But not being sure that something terrible will happen, but merely recognizing the possibility that something really terrible could happen is reason enough not to go anywhere near it.
Number two is the government shutdown. The budgetary process is an annual part of what Congress and the administration do. Working out how much to spend and how to divide that among different programs is an essential part of the legislative process. So we've had a bill setting total spending limits that has passed the House and we have had a bill with a different amount that has passed the Senate. The normal process would be a negotiation process between the two houses and settling on a level of spending that is some kind of compromise. That has not happened this time, but rather both are seeking political leverage.
Unlike the debt limit which plays no role in sensible policy design, obviously legislative spending and revenue is an essential government function. And the failure to have an early process of settling things is a common political outcome. Many things go better when determined ahead of time, but sometimes the politics around it result in waiting until the last moment before doing anything. And that always runs the risk of a glitch. So I view the shutdown as really unfortunate, as very expensive both in the services provided and also in the finances of the government, because this is not a money saver to have it shutdown. The federal employees will get paid for all of this whether they worked or didn't work.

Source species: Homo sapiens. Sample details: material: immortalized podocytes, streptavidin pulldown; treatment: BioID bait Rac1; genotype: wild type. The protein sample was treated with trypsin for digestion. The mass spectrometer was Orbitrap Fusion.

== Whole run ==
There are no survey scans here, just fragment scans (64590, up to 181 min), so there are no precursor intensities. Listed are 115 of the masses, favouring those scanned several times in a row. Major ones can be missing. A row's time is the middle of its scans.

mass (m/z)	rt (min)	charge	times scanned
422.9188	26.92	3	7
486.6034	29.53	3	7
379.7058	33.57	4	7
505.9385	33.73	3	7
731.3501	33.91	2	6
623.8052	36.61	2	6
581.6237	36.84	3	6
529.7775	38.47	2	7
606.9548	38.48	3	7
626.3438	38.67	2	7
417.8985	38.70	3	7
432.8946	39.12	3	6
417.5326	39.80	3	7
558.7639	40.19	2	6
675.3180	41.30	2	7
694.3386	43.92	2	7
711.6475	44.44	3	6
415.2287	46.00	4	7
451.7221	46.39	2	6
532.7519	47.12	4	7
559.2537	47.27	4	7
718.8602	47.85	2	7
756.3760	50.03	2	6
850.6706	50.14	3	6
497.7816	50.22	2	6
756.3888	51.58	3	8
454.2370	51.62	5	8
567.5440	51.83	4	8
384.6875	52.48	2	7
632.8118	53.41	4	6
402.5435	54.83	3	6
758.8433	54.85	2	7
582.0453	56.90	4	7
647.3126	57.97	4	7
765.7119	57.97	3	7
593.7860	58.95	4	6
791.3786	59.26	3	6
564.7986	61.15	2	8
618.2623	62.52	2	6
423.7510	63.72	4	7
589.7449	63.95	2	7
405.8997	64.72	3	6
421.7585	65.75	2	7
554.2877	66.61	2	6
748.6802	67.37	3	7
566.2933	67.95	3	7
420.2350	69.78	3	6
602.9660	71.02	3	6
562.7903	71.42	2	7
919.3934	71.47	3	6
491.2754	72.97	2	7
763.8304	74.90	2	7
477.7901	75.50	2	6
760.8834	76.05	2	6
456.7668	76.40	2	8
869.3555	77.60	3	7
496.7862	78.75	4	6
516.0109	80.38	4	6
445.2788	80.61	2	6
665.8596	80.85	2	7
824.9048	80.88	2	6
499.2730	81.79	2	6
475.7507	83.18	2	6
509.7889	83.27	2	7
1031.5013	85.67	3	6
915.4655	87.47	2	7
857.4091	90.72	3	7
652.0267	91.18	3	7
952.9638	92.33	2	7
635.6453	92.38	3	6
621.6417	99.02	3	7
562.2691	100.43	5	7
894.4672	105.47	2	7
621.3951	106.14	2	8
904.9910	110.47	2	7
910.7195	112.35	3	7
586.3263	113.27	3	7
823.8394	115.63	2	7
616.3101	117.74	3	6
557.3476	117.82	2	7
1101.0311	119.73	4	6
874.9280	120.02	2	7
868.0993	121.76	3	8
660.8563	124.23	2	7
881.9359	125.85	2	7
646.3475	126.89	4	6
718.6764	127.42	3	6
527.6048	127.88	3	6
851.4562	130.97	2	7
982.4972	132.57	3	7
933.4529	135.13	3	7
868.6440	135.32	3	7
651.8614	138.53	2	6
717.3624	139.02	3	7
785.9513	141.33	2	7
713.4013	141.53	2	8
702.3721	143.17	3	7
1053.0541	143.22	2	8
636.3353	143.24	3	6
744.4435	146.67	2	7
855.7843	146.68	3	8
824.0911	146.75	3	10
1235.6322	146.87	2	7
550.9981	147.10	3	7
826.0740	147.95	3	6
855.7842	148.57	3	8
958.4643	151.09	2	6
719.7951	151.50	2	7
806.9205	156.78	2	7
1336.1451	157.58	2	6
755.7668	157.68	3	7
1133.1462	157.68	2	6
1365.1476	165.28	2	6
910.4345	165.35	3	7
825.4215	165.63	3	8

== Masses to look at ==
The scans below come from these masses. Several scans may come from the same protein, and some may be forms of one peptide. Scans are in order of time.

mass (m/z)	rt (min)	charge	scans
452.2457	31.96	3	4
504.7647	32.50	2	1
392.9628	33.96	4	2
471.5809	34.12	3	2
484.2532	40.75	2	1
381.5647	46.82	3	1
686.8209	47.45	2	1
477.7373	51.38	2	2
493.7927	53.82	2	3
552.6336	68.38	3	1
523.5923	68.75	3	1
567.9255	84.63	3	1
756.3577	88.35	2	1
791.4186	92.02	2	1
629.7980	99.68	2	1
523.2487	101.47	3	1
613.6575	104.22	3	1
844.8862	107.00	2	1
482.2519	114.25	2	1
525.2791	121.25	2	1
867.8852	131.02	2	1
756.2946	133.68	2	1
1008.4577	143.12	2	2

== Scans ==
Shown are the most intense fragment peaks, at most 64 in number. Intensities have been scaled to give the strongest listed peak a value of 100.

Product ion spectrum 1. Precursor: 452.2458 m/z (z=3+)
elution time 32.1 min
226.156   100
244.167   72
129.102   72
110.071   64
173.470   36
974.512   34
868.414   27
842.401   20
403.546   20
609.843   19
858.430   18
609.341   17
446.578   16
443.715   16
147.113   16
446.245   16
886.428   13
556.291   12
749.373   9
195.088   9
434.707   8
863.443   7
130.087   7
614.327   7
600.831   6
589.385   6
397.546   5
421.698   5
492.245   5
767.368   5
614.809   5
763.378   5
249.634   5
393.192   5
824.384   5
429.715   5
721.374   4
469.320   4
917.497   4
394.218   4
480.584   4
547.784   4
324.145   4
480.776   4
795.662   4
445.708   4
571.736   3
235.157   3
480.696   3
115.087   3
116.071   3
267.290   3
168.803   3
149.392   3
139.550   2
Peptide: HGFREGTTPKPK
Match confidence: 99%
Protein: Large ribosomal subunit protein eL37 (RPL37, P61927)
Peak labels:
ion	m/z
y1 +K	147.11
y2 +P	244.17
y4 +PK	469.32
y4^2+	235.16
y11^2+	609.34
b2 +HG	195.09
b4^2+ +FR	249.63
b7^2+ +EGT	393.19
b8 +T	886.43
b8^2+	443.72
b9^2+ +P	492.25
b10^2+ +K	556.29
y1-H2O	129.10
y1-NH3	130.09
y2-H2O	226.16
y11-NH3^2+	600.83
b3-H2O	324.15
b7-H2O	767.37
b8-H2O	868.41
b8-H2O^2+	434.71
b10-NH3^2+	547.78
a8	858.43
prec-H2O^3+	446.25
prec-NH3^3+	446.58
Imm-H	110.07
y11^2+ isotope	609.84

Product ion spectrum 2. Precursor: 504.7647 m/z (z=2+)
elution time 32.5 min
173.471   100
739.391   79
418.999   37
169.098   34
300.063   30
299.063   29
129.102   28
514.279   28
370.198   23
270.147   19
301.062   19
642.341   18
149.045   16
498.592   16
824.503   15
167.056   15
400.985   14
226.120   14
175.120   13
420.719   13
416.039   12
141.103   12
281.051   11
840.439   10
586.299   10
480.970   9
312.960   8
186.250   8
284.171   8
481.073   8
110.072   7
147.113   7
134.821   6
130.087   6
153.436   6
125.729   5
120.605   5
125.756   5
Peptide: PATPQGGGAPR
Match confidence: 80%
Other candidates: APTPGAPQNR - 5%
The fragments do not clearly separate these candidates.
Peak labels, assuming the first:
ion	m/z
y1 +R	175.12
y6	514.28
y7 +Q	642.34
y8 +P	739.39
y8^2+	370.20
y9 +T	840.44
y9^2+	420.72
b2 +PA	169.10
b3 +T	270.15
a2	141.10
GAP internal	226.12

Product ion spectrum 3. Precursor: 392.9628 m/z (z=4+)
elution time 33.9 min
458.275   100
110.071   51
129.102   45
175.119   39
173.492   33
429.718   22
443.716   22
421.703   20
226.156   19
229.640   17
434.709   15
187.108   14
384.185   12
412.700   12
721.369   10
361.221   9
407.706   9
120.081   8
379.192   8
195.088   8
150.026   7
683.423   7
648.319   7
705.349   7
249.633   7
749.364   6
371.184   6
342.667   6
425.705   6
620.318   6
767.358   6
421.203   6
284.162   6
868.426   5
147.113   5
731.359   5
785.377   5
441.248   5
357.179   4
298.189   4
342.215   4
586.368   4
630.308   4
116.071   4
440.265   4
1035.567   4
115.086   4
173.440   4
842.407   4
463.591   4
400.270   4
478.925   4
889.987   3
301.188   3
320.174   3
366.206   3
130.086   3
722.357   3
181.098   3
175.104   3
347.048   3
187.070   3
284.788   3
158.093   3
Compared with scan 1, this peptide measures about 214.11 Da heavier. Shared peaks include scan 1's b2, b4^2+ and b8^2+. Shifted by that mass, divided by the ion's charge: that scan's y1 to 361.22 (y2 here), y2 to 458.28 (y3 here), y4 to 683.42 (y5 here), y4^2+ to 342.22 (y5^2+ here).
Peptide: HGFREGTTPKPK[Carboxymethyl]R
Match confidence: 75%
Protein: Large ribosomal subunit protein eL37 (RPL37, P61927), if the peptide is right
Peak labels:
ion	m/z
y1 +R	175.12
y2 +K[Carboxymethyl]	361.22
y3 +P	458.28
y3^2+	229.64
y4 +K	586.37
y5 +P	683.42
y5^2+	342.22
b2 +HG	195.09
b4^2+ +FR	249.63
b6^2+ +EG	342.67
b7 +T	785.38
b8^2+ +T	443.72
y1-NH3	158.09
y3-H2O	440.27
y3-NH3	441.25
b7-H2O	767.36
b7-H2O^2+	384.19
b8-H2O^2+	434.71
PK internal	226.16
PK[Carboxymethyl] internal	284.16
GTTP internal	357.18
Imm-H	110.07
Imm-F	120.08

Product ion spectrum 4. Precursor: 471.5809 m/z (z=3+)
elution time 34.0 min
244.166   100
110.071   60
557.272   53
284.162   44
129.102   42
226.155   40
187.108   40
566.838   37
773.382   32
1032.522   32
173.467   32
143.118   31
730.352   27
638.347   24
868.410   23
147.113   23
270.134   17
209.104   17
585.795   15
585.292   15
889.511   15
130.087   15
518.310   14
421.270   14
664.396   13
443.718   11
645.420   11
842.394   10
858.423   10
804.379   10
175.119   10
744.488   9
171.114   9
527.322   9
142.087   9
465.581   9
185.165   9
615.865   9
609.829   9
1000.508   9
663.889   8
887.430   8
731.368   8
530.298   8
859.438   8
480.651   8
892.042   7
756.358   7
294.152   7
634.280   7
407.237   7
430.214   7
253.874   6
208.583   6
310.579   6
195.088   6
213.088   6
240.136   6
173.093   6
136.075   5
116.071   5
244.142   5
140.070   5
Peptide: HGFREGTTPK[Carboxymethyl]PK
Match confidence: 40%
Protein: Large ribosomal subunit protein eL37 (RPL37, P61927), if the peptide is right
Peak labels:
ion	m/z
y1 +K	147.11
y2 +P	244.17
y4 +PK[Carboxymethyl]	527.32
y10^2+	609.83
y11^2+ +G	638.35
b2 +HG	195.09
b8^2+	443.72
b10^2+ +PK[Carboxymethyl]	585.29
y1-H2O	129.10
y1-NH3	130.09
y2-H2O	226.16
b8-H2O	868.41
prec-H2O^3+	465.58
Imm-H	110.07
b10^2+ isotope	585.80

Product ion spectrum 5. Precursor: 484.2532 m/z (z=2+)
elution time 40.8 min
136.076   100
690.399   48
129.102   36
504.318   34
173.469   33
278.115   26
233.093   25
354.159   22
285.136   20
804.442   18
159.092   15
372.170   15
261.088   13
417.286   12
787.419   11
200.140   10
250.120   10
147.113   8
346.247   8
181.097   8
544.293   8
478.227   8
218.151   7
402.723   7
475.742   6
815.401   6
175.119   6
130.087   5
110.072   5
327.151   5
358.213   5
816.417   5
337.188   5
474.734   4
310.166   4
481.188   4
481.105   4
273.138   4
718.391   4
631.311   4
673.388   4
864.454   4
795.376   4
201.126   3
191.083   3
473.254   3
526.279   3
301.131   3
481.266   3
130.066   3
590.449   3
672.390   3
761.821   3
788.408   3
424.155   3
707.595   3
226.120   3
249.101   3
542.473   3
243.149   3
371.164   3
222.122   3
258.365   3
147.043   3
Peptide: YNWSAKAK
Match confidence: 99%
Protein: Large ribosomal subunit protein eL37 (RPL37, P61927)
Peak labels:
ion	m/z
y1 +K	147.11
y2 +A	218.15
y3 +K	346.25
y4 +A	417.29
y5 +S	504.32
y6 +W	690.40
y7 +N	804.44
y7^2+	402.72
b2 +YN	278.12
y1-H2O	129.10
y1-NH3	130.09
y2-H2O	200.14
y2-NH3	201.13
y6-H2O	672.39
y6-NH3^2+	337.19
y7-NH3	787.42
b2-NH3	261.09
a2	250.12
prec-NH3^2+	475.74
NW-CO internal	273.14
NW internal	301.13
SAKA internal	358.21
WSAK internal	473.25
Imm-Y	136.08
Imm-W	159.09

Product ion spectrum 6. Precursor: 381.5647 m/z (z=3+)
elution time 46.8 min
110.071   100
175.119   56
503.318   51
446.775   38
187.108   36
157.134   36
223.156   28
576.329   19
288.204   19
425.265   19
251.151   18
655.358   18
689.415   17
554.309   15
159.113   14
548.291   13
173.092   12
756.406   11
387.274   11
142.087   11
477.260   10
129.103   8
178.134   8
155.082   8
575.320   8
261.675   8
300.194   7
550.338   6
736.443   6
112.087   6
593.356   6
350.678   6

Number three is a totally different political animal. The US has in some ways an outstanding and in some ways an abominable health care system. It's wildly expensive, it leaves millions without health insurance and that shows up very clearly in the health care and the health outcomes they get. The idea that the US would get closer to what happens in other advanced countries is to my mind a step in the right direction however you like or dislike the particular details.
The words we see how this is going to be destructive for the country strike me as laughable and also remind me of the fact that Republicans were saying the same thing about the creation of social security in the 1930s and that this was going to destroy the American freedom which of course it did not and it's a wildly popular program. And an improved delivery of health care would also be a wildly popular program and I think we will get that out of that legislation, provided we do systematic evaluations and reforms going forward. But the idea that doing nothing makes any sense and the idea that doing this would be terribly destructive don't pass the laugh test.